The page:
Brit Saylor has had a busy summer. The captain of the newly relaunched Dulwich Hamlet Women’s team has played - and watched - a lot of football and she has been an integral part of the club’s transition from AFC Phoenix.
Pre-season was hard. Dulwich played against four competitive sides, who are all above them in the football pyramid. A 1-0 win over Crystal Palace was sandwiched between defeats to Leyton Orient, AFC Wimbledon and Crawley Wasps. However, it was all part of the plan to get the team ready for the new season.
“The strategy was to go in playing teams above us or well above us so that we could test ourselves, because our goal is to be in the league above us next year,” she says. “We wanted to test ourselves against those types of teams to see where we were, what we might need to work on and how we’re going to get there.”
In reality, the gulf was less than expected. “I didn’t think it was going to go poorly but I’m just really impressed by how we held our own,” she continues. “So they were tough games, we didn’t have the results that we wanted from them from every game but we did have a lot of learning within that time and it was a good experience for us.”
Saylor radiates positivity and there is plenty to be optimistic about for their new season with Dulwich Hamlet. The step-up in the quality of the team’s facilities is already making a big difference. “We went from Edward Alleyn Club, which is good, but you don’t have the facilities to be able to actually support people coming to watch. So going from having our family and friends there to watch, to having actually community supporters,” she says.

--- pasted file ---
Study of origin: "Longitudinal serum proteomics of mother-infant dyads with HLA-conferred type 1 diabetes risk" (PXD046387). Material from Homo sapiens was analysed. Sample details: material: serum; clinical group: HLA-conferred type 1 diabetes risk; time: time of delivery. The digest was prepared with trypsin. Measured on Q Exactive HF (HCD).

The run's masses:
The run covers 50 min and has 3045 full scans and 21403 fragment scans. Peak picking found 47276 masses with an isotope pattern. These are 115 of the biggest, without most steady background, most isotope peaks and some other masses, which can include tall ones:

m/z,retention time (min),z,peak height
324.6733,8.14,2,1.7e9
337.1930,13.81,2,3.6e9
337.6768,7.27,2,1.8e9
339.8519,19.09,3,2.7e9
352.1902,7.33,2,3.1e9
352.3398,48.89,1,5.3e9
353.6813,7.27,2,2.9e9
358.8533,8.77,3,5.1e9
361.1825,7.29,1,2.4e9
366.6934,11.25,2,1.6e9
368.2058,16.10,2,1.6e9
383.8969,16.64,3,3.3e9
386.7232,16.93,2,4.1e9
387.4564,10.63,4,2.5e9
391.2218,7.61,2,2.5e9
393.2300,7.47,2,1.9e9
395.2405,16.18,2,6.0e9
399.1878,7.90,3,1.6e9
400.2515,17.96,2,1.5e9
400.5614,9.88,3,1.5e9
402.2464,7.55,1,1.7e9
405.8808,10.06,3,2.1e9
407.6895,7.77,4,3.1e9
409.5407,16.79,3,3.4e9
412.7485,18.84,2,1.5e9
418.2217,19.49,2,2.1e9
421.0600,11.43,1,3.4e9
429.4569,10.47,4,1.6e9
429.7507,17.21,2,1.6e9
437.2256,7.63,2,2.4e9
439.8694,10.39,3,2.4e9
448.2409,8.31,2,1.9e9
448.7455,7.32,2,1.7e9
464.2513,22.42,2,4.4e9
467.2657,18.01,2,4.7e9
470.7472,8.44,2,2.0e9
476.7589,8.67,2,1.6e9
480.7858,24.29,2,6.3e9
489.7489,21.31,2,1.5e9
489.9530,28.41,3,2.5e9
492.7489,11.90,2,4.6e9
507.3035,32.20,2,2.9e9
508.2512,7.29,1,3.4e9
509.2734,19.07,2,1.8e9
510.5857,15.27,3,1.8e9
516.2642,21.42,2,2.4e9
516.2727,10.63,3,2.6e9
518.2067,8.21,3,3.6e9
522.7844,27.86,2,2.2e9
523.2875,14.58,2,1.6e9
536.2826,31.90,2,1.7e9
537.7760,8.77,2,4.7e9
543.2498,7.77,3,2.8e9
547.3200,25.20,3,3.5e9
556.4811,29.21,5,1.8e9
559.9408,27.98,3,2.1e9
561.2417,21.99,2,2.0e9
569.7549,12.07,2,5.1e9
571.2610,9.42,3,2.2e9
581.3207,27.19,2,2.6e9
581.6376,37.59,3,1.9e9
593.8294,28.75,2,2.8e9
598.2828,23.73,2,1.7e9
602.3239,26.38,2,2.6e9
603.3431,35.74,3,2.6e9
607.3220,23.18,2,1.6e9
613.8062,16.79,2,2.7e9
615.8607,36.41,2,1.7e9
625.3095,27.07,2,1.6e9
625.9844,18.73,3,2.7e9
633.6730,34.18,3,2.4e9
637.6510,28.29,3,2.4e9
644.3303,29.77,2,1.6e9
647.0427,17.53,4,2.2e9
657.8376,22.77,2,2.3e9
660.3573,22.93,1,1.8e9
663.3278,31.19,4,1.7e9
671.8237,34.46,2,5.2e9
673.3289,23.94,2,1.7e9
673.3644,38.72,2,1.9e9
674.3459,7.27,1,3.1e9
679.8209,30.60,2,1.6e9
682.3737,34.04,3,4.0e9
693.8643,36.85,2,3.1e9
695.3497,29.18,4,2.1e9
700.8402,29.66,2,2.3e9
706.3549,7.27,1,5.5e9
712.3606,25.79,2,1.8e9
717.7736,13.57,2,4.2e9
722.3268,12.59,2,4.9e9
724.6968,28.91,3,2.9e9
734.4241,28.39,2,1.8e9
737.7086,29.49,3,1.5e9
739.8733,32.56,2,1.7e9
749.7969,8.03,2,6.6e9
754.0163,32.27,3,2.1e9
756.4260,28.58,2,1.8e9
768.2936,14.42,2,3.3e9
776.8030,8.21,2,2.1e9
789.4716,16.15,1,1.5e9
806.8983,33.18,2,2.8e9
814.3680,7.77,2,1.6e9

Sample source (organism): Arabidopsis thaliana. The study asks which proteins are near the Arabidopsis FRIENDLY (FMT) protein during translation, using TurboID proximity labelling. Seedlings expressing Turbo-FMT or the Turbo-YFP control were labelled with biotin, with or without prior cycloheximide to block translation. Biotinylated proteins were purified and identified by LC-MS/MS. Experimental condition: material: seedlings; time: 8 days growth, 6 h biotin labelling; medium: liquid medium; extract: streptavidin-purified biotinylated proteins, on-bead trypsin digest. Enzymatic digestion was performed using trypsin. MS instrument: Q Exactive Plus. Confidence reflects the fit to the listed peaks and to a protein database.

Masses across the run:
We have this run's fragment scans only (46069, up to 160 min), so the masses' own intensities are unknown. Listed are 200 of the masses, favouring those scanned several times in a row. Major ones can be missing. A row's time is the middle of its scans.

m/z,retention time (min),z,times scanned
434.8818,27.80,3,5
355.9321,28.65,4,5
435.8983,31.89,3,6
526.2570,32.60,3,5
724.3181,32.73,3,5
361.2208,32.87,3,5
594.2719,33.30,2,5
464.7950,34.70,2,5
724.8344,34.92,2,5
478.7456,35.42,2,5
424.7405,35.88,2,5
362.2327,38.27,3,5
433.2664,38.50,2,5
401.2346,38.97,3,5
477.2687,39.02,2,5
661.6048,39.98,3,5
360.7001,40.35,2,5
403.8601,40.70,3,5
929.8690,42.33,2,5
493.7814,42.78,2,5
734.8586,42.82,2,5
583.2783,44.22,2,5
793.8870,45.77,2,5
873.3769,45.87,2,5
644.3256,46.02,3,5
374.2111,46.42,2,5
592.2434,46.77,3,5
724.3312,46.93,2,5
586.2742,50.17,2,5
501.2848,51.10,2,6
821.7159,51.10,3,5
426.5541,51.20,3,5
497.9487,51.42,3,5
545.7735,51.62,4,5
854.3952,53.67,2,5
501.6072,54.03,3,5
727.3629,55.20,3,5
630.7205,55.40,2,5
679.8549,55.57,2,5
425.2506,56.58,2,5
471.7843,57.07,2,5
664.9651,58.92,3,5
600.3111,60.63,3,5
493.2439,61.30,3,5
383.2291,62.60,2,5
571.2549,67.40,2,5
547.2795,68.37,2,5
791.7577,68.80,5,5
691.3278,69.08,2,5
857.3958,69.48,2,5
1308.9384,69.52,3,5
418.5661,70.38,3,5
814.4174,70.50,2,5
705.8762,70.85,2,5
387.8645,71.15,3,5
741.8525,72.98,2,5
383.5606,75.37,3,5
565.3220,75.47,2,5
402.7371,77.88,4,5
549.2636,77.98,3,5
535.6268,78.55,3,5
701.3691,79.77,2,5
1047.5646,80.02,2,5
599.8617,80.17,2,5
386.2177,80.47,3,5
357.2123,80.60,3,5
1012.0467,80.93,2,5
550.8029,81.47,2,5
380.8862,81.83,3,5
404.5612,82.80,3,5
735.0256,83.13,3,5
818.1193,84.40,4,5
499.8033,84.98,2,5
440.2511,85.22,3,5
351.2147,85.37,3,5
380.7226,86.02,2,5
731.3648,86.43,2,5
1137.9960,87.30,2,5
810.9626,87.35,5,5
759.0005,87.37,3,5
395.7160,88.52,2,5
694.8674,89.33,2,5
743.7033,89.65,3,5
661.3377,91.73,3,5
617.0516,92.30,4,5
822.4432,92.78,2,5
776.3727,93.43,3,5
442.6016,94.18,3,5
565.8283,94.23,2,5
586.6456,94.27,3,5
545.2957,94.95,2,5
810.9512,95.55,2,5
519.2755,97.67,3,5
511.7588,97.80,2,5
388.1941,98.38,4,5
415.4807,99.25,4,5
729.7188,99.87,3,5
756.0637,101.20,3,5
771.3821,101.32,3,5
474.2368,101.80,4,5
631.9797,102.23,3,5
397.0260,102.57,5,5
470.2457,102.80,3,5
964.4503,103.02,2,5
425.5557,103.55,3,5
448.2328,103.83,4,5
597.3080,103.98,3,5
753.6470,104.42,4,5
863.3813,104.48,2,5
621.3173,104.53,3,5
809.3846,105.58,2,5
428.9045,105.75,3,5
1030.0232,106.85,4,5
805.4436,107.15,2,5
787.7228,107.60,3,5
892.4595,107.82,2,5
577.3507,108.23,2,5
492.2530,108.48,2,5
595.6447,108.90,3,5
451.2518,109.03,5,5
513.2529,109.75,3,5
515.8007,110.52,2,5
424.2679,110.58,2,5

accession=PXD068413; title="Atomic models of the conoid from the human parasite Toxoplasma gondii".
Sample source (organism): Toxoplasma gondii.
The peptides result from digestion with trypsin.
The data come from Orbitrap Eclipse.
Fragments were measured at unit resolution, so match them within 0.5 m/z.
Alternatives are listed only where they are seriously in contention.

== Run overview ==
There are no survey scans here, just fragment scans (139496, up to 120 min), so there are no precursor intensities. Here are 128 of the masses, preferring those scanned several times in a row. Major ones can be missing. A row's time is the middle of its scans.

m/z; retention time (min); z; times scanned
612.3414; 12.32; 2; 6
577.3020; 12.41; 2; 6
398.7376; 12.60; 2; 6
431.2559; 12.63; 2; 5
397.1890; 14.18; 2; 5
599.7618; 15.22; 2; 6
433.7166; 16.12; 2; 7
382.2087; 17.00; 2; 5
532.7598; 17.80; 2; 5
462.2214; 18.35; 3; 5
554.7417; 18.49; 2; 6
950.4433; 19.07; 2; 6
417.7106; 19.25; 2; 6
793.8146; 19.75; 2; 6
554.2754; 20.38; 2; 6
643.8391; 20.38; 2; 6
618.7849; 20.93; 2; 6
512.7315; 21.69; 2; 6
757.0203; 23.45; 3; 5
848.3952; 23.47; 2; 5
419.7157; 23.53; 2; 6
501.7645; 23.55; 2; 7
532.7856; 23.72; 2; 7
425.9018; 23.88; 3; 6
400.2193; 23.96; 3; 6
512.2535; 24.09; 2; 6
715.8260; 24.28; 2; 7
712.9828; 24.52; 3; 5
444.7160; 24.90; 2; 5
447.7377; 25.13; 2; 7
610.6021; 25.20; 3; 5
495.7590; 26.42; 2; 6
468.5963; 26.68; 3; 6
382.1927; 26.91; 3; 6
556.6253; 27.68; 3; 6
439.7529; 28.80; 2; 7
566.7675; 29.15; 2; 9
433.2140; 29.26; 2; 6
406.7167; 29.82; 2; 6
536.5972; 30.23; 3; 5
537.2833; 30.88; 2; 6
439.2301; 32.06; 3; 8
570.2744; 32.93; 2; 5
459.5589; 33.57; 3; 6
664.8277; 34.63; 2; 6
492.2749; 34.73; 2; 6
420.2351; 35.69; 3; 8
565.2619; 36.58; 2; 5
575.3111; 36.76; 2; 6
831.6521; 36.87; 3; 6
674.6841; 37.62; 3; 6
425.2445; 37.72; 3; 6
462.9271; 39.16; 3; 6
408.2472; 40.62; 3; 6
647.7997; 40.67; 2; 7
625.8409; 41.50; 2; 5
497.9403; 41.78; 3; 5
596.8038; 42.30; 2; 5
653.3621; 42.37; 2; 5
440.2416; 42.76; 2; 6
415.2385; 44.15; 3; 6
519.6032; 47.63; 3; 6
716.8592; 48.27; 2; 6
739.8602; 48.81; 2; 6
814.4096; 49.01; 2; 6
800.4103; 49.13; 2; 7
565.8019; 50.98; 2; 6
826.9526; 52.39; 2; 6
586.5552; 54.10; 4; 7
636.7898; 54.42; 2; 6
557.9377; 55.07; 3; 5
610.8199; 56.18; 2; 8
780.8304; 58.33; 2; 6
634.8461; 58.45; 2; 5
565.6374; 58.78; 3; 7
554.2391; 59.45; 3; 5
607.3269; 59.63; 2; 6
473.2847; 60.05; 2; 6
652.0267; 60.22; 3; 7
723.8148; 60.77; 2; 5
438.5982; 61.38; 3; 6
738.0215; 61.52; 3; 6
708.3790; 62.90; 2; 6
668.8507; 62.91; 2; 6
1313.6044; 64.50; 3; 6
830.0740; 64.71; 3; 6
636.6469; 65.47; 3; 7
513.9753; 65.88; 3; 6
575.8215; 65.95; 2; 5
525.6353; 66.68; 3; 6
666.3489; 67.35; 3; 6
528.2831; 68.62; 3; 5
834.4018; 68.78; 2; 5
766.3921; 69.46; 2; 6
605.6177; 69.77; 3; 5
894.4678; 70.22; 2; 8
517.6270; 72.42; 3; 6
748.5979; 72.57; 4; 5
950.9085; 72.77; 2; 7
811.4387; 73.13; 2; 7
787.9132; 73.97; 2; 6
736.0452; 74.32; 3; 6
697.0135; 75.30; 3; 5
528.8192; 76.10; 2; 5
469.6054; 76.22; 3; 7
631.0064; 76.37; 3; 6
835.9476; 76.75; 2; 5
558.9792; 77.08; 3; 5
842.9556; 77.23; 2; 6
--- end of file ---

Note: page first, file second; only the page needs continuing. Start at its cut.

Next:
“The first game was over 250 people. Just having that level of support before people even seeing us was insane. Having access to the facilities we have access to. The pitch is obviously incredible. Even just minor stuff that we now no longer have to think about. Farouk [Menia], our coach, used to make sandwiches for after the game but he doesn’t have to think about that anymore! Overall, it’s been tough game-wise but it’s just a sick experience all around. We’re all buzzing!”
Saylor feels the decision to merge AFC Phoenix with Dulwich Hamlet to create the new Women’s team was both a natural and an obvious one. “We were just thinking, ‘What men’s team is close that doesn’t already have a women’s club but likely to want to have a women’s club?’ and Dulwich was pretty much the only option for us.”
“We discussed it internally and everyone was like, ‘This is amazing’. Some people were obviously hesitant, because we didn’t want to sell our souls. We have a personality as a club. We’re very independent, we’re progressive. We would never tie ourselves to things we don’t align to, sponsorship-wise. We wanted to keep our identity and that was very, very important to us.”
“I think one of the reasons we don’t have high player turnover is just because of our culture. We’re mates - we party together, we have dinner together. Our best friends are within the team. We really want to keep our identity but we know slightly, to get where we want to be, we’re probably going to have to merge with someone who has our beliefs but also can help grow it more.”